Monday, February 18, 2008

What about HCA & IHS sales in 1999?

Two executives of health-care companies testified in the National Century Financial Enterprises Inc. trial Tuesday that the company gave them far more funding than they deserved.

In a session abbreviated because of the inclement weather, the government witnesses - both former chief financial officers of National Century customers - told jurors the Dublin business funded their financially troubled employers with millions of dollars in excess of the receivables it had purchased so the firms could continue operating.

National Century bought accounts receivable from health-care providers at a discount in exchange for fast cash to the owners. It would then package the receivables as bonds and sell them to investors, while collecting on its customers' bills. The privately held company collapsed in 2002 owing nearly $3 billion to creditors.

Bryan Weiss testified that his former employer, MediManagement, ran several southern California psychiatric clinics and a 46-bed hospital in east Los Angeles that were so strapped for money they operated week to week. He told the jury he was concerned about the long-term viability of MediManagement because it had a large amount of unsecured debt owed to National Century, its only lender.

MediManagement, Weiss said, was owned by National Century and three of its executives, CEO Lance Poulsen, Chief Operating Officer Donald Ayers and Vice Chairwoman Rebecca Parrett.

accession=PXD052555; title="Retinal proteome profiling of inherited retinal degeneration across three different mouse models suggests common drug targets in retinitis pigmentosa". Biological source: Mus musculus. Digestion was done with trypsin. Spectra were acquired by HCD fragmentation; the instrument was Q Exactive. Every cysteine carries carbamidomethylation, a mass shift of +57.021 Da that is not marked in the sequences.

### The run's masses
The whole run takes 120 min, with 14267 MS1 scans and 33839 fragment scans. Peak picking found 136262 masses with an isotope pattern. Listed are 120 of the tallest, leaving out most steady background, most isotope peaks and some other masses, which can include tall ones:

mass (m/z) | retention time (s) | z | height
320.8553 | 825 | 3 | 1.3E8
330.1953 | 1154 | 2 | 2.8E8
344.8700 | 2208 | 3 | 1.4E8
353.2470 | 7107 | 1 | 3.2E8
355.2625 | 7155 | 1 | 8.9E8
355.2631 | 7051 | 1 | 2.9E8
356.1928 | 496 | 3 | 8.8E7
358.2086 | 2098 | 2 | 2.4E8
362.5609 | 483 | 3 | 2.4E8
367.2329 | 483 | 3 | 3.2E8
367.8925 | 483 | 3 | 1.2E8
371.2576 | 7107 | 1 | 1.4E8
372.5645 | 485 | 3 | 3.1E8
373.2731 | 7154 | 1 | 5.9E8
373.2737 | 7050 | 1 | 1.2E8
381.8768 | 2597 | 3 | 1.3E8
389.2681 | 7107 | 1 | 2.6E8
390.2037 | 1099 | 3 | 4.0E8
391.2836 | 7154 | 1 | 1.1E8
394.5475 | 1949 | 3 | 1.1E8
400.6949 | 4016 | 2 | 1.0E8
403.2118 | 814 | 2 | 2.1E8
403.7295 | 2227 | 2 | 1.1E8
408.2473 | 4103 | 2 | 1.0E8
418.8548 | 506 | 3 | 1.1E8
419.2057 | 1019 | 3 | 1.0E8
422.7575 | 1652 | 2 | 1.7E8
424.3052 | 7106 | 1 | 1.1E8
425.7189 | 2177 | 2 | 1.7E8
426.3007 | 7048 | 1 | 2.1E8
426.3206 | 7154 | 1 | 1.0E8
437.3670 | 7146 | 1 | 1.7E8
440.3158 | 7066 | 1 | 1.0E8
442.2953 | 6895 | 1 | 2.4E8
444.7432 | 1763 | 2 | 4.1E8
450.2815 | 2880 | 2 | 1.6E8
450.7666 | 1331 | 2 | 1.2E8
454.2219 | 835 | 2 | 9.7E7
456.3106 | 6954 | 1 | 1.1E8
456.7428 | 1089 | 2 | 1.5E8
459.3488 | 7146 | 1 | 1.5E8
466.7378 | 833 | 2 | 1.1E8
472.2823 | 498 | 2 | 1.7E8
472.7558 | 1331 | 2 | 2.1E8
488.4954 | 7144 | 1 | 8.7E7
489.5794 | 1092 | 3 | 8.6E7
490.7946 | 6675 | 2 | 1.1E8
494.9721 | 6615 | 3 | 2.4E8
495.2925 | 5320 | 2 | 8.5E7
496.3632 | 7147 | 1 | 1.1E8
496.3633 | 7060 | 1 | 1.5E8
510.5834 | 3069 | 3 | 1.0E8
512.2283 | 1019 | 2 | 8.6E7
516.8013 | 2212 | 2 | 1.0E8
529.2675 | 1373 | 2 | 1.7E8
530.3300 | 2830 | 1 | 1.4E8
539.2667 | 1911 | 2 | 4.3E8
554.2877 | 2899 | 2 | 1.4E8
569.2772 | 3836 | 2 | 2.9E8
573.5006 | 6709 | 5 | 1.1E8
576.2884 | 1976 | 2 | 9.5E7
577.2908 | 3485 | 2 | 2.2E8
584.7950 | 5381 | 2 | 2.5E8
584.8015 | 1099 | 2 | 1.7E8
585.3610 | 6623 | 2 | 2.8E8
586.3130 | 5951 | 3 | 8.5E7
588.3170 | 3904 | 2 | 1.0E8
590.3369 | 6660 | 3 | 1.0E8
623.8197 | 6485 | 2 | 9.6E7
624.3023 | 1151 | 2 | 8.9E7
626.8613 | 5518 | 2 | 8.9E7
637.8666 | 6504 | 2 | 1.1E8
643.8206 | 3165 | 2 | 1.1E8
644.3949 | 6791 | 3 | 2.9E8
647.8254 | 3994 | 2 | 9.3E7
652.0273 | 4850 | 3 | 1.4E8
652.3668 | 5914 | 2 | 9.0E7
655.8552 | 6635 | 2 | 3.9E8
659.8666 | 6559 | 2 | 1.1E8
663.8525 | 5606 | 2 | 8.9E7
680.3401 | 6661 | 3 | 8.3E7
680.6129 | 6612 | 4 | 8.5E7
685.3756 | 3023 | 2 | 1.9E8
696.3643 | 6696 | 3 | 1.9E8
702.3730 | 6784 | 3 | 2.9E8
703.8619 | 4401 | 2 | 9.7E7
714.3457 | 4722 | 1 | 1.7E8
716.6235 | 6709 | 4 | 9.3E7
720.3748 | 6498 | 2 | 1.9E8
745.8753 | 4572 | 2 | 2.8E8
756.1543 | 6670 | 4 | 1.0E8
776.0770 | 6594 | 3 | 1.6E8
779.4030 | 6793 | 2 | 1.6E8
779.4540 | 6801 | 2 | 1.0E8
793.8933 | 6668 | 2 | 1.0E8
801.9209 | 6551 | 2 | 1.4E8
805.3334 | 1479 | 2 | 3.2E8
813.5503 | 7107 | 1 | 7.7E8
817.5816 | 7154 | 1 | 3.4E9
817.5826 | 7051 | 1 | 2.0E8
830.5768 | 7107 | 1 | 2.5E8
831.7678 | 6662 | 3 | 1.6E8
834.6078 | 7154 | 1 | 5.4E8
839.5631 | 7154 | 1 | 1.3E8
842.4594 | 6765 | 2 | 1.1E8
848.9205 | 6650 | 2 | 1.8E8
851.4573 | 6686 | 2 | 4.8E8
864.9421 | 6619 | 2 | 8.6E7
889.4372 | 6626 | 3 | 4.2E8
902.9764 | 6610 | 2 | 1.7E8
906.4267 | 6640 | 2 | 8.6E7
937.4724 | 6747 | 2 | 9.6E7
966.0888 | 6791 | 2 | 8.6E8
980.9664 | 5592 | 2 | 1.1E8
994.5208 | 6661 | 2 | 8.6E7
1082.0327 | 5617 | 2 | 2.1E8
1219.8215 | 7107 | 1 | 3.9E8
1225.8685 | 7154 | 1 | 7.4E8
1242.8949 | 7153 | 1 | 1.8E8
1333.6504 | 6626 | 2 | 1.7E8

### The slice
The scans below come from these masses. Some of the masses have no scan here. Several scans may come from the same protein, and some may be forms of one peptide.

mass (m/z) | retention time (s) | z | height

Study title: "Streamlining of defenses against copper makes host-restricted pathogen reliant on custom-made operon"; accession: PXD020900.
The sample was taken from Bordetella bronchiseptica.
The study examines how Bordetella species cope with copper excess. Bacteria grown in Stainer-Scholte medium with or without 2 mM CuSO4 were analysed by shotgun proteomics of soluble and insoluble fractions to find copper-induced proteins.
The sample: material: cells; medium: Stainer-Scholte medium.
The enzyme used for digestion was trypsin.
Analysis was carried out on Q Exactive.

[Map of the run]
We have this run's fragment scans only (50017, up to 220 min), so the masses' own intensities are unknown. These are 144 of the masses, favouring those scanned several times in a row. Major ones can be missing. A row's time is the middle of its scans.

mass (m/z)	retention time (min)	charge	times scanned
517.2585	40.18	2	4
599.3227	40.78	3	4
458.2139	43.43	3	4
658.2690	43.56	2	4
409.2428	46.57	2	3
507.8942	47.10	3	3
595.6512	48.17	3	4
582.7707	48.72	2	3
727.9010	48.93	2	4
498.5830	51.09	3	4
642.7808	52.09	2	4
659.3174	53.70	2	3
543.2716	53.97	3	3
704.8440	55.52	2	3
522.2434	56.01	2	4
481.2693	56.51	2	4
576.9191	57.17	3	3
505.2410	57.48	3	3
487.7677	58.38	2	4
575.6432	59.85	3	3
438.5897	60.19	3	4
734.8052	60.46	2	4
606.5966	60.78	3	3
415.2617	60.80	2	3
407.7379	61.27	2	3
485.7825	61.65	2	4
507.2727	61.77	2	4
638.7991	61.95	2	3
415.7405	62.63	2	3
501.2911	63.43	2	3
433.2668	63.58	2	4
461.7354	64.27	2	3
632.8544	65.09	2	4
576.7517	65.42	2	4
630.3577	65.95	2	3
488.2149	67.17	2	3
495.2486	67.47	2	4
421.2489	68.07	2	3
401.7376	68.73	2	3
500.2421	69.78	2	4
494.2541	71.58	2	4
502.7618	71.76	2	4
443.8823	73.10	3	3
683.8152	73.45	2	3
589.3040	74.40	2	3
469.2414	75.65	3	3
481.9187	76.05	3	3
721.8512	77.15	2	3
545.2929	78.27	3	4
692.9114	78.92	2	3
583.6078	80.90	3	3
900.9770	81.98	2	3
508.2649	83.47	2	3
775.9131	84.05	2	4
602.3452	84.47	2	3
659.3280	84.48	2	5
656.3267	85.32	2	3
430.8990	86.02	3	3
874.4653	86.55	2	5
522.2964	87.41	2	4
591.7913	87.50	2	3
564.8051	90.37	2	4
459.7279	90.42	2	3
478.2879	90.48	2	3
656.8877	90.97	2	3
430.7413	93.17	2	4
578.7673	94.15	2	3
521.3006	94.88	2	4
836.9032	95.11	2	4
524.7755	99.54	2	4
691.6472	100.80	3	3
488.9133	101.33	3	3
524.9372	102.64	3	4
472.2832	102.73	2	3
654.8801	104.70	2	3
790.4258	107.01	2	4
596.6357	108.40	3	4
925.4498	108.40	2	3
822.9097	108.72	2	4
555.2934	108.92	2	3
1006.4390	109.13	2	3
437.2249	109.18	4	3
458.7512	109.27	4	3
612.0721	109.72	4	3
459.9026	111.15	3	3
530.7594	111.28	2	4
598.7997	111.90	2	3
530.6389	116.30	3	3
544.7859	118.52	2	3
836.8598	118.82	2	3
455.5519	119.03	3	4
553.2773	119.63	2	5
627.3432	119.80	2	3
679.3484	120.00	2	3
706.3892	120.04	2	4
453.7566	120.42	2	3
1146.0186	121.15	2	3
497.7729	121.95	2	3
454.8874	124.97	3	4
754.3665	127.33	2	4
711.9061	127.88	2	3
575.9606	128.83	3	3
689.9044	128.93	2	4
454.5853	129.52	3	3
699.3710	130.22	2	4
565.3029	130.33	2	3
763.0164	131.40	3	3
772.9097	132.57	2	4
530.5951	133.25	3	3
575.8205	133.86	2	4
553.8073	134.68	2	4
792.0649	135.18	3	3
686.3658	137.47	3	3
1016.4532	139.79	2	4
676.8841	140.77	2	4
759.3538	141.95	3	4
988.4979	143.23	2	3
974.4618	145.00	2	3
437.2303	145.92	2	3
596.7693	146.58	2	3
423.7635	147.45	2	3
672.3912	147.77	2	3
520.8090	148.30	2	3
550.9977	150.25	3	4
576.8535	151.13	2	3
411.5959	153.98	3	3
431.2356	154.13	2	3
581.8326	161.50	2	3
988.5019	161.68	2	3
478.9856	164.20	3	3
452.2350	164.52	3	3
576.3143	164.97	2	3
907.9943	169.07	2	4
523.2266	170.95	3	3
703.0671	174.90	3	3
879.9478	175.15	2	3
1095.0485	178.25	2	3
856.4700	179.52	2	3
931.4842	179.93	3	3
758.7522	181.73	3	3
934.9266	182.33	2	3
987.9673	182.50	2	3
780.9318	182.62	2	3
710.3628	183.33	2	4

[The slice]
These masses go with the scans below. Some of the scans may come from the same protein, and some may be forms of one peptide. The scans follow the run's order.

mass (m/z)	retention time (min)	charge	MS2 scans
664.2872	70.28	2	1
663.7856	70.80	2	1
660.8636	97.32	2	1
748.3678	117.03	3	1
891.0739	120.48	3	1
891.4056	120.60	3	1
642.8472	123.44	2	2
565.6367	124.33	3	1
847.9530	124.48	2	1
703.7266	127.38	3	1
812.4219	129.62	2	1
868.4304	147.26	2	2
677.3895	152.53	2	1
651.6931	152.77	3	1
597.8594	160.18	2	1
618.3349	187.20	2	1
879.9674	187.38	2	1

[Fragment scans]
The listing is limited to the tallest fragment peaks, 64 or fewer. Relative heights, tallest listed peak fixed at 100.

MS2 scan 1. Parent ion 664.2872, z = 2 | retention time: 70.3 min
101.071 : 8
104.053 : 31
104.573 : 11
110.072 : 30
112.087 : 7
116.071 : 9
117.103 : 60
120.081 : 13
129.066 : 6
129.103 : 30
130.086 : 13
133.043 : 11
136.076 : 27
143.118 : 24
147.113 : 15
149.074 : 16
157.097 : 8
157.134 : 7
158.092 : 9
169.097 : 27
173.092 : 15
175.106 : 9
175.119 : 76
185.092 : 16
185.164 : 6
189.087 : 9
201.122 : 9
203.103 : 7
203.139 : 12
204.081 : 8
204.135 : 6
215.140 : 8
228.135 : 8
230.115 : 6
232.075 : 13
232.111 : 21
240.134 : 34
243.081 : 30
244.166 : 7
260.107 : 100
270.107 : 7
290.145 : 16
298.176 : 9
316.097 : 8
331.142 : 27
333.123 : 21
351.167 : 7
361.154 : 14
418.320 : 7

National Century financed MediManagement through its NPF XII fund, which the Justice Department has alleged the owners of National Century used to divert millions of dollars to benefit themselves.

Parrett, Ayers and three other National Century executives have been on trial since Feb. 4 in U.S. District Court in Columbus facing criminal fraud, conspiracy and money laundering charges. Also charged were CFO Randolph Speer, Executive Vice President Roger Faulkenberry and James Dierker, a vice president.

All have pleaded not guilty to the charges.

Poulsen will stand trial in late summer, after he is tried on accusations he and an associate tried to bribe a government witness. Another executive, James Happ, is scheduled to stand trial in the fall.

Business troubles
In his testimony, Weiss said Poulsen informed him in a fax that the Ohio company would stop funding MediManagement on Oct. 31, 2002, a day before the business was scheduled to issue payroll for its hospitals and 18 days before National Century would file for bankruptcy. Weiss said MediManagement went into bankruptcy a few weeks later, with a debt of more than $200 million.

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